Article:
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Professional Practice

Illustration: Nathalie Dion/Anna Goodson

An illustrated image of a class of students. The students are looking at a teacher holding an object with Indigenous significance.

First Nations, Métis and Inuit communities traditionally transfer knowledge through Elders, who hold a responsibility to guide their youth in their life journey. Sharing their experiences through storytelling helps to build character in the next generation, and communities are seeing a resurgence of this special bond between the two, which is also true within education. Teachings include the Indigenous language, stories on community life from years ago, residential school experiences, as well as traditional arts and crafts. Ontario teachers are becoming more familiar with the educational potential of inviting Elders in for a visit. Depending on your location, Indigenous organizations, such as the National Association of Friendship Centres (, are the first point of contact for those looking to expand their students’ learning.

— Colleen Toulouse, OCT Enjikendaasang Learning Centre Sagamok Anishnawbek First Nation, Ont.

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Unlocking potential

By Stefan Dubowski

LD@school ( is a new online resource compendium to help you support students with learning difficulties. Developed by the Learning Disabilities Association of Ontario (LDAO), this bilingual website covers topics for teachers who are starting to work in this area and for those looking to build on their experience.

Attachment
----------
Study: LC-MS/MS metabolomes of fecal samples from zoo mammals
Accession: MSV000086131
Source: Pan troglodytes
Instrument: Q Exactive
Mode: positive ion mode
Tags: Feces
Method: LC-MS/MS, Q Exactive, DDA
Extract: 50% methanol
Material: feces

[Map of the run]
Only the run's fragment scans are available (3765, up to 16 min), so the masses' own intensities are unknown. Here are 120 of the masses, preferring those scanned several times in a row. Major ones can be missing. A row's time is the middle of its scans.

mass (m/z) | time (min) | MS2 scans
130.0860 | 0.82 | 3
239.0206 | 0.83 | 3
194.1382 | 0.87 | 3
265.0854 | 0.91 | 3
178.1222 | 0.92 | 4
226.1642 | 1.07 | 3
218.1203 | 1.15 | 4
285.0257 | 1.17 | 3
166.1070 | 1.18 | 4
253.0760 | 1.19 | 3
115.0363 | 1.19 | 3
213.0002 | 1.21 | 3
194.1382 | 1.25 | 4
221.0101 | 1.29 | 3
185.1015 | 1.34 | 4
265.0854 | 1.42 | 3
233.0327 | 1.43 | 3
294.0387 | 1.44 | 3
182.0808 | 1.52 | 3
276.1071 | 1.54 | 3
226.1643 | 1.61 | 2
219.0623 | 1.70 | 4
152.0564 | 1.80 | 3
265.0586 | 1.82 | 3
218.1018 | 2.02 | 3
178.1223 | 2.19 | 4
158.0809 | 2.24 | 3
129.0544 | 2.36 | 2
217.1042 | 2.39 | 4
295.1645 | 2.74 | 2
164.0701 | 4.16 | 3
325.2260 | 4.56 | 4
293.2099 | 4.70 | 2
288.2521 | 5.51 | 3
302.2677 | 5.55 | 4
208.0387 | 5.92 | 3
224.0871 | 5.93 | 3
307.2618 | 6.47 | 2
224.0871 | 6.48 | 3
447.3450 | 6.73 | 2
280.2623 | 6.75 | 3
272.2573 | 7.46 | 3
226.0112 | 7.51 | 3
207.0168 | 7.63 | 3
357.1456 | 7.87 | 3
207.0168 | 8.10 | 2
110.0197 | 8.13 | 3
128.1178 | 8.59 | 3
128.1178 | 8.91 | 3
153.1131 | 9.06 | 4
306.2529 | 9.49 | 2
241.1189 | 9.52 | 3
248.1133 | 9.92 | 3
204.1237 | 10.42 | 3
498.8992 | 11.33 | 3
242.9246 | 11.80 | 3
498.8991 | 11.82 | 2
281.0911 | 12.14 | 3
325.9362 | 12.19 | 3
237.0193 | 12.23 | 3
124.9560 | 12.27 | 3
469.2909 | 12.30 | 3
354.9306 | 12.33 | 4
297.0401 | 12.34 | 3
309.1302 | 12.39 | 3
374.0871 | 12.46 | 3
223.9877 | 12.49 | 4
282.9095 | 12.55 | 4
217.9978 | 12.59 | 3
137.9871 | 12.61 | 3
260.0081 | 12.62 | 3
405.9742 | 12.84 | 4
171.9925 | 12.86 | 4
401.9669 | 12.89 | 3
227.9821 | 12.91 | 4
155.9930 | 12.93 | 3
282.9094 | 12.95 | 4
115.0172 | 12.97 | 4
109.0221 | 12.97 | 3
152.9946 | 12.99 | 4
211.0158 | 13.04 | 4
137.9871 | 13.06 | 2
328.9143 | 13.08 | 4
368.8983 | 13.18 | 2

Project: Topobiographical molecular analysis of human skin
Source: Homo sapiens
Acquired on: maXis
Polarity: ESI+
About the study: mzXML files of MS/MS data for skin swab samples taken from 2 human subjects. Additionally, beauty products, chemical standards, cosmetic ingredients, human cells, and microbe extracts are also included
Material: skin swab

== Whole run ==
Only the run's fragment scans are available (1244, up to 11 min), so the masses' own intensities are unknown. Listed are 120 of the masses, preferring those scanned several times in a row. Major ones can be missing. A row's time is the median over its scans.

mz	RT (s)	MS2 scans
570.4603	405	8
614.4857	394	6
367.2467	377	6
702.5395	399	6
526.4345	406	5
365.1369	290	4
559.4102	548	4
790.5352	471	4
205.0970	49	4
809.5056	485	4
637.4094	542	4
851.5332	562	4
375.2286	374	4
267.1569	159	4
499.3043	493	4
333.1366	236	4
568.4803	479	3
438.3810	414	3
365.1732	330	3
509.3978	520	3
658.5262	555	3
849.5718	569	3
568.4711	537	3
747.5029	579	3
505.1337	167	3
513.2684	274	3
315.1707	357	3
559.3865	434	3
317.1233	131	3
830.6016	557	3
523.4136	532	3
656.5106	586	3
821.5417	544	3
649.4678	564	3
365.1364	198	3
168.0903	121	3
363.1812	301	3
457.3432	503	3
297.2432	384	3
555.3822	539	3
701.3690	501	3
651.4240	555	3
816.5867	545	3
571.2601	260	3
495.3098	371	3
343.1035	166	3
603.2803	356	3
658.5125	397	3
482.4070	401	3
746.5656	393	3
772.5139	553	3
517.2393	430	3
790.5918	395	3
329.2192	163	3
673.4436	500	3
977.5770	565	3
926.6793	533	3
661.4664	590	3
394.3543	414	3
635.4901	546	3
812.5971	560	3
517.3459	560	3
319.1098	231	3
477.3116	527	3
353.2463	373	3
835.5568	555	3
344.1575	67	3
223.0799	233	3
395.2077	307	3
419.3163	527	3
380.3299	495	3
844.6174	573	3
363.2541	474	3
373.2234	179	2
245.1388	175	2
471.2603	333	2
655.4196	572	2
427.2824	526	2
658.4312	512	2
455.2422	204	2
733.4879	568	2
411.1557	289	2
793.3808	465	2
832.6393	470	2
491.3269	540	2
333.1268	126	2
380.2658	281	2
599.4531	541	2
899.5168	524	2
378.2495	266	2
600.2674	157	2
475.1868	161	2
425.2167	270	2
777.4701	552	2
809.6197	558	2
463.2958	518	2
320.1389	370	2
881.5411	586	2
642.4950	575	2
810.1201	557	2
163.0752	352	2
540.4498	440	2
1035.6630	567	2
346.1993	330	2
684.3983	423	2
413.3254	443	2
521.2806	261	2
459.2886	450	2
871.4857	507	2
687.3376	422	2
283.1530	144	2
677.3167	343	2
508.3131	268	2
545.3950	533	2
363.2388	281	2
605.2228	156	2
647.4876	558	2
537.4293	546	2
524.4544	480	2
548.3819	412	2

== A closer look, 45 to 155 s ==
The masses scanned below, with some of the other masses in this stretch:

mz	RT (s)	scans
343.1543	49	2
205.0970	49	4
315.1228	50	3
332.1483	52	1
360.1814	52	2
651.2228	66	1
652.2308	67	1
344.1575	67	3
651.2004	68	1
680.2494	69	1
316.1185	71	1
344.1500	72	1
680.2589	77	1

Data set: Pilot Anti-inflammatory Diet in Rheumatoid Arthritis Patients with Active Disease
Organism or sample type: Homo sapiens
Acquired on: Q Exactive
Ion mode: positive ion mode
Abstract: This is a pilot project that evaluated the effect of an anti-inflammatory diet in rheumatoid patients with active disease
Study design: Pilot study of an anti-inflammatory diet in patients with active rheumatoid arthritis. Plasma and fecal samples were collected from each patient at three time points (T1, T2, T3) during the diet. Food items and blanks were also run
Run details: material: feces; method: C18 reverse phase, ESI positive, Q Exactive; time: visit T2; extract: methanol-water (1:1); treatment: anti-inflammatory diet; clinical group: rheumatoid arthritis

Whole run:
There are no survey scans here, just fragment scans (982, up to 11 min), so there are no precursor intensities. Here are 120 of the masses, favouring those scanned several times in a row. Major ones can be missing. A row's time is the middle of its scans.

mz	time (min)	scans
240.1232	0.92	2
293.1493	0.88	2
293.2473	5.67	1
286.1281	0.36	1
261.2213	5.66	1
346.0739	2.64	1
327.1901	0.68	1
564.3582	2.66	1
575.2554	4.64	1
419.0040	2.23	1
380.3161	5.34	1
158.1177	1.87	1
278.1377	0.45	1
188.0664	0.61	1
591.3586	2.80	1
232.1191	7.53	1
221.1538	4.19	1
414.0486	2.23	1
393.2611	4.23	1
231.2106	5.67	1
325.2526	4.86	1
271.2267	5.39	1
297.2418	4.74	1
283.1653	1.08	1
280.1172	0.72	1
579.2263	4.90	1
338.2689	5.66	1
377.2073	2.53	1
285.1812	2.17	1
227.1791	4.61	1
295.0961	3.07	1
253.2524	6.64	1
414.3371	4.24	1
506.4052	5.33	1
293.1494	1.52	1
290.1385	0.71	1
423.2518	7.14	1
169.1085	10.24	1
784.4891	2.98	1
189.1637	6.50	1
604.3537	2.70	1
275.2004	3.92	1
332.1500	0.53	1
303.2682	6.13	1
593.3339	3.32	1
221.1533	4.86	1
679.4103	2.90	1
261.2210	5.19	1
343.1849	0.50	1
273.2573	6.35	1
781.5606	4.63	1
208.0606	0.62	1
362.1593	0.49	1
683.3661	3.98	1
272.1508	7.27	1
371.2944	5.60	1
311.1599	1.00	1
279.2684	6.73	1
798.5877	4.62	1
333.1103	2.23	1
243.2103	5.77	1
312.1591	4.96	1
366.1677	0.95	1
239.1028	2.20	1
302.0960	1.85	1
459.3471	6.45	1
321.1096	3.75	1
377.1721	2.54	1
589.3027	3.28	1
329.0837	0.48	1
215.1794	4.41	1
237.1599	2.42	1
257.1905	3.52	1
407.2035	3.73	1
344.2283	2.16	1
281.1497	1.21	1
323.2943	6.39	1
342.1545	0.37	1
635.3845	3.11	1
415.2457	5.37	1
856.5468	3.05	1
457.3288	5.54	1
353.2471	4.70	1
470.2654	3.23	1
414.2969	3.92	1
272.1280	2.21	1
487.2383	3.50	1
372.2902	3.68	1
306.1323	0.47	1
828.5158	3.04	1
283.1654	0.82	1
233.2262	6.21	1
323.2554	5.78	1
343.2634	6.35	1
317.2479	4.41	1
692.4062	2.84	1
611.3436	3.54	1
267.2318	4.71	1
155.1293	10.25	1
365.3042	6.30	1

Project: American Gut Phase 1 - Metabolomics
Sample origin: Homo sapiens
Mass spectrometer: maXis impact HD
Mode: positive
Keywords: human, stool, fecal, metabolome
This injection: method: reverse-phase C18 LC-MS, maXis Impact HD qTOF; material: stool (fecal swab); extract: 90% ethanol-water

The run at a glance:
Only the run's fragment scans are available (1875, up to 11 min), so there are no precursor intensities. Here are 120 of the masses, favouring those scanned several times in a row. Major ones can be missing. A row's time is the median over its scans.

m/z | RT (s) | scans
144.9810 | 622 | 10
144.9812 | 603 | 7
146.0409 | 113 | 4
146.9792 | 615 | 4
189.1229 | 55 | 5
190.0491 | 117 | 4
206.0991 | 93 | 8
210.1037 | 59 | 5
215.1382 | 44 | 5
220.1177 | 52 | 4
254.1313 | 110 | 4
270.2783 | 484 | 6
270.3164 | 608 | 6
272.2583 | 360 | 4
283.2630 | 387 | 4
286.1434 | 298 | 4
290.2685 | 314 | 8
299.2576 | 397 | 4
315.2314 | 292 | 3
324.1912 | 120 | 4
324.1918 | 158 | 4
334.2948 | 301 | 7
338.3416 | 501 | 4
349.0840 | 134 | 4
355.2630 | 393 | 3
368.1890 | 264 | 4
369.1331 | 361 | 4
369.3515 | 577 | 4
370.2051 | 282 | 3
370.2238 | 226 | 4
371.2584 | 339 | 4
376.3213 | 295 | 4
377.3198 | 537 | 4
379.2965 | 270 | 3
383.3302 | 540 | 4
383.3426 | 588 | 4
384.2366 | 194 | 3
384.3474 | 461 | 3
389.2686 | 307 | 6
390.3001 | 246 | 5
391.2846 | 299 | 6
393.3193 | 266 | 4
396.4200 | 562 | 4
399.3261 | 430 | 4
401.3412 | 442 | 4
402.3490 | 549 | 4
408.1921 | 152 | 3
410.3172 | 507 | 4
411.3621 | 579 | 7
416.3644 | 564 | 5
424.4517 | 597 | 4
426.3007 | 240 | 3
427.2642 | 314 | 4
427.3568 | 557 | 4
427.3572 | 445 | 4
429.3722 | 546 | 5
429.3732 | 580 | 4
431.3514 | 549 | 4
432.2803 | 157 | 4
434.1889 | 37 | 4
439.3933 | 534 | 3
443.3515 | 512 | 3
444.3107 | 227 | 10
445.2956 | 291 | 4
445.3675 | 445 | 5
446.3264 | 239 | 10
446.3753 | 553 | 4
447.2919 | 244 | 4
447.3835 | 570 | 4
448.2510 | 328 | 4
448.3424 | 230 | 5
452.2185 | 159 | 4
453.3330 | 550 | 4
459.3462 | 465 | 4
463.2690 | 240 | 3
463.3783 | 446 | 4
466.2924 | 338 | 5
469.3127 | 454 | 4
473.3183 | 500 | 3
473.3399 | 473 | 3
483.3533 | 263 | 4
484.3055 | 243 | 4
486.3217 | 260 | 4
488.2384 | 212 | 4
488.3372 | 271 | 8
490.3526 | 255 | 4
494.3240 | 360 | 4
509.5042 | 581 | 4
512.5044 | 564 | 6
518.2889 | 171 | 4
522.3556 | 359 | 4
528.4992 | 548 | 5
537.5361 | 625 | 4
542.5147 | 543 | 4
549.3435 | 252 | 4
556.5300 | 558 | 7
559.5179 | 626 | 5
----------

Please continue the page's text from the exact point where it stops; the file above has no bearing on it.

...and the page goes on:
Dive into the Learn About LDs section for a primer on brain-based learning and how it affects the way that an individual takes in, stores, recalls or uses verbal and non-verbal information. You’ll see what challenges students arefacing in different academic areas (reading, writing, math) and behaviour (social and emotional development, for instance). The Accommodations, Modifications & Alternative Skill Areas subsection details how you can adjust and customize your practice to ensure that all of your students succeed.

The Resources section shares a collection of articles that are searchable by grade level (K–12), topics (including Dual Diagnosis, Behaviour, Technology, Transitions), resource type (including Article, Podcast, Video, Ask the Experts), level of evidence (Practice-Informed, Evidence-Informed, Evidence-Based). You’ll also see links to webinars on, for instance, how to help students manage anxiety and teaching literacy to students who are differently abled.

There’s a section devoted to Learning Modules that contains 45- to 60-minute lessons on subjects like mental health and how to fortify student well-being, math instruction strategies, as well as how to use technology as a support tool.

That’s just a sample of the material that LD@school offers for free. Review the complete compendium of resources without having to sign up for an account. If you decide to sign up, you will have access to the My Favorite Posts and Pages feature, which allows you to save a list of the information you’re most interested in reading for later. You can also opt to receive biweekly email updates to ensure you stay current.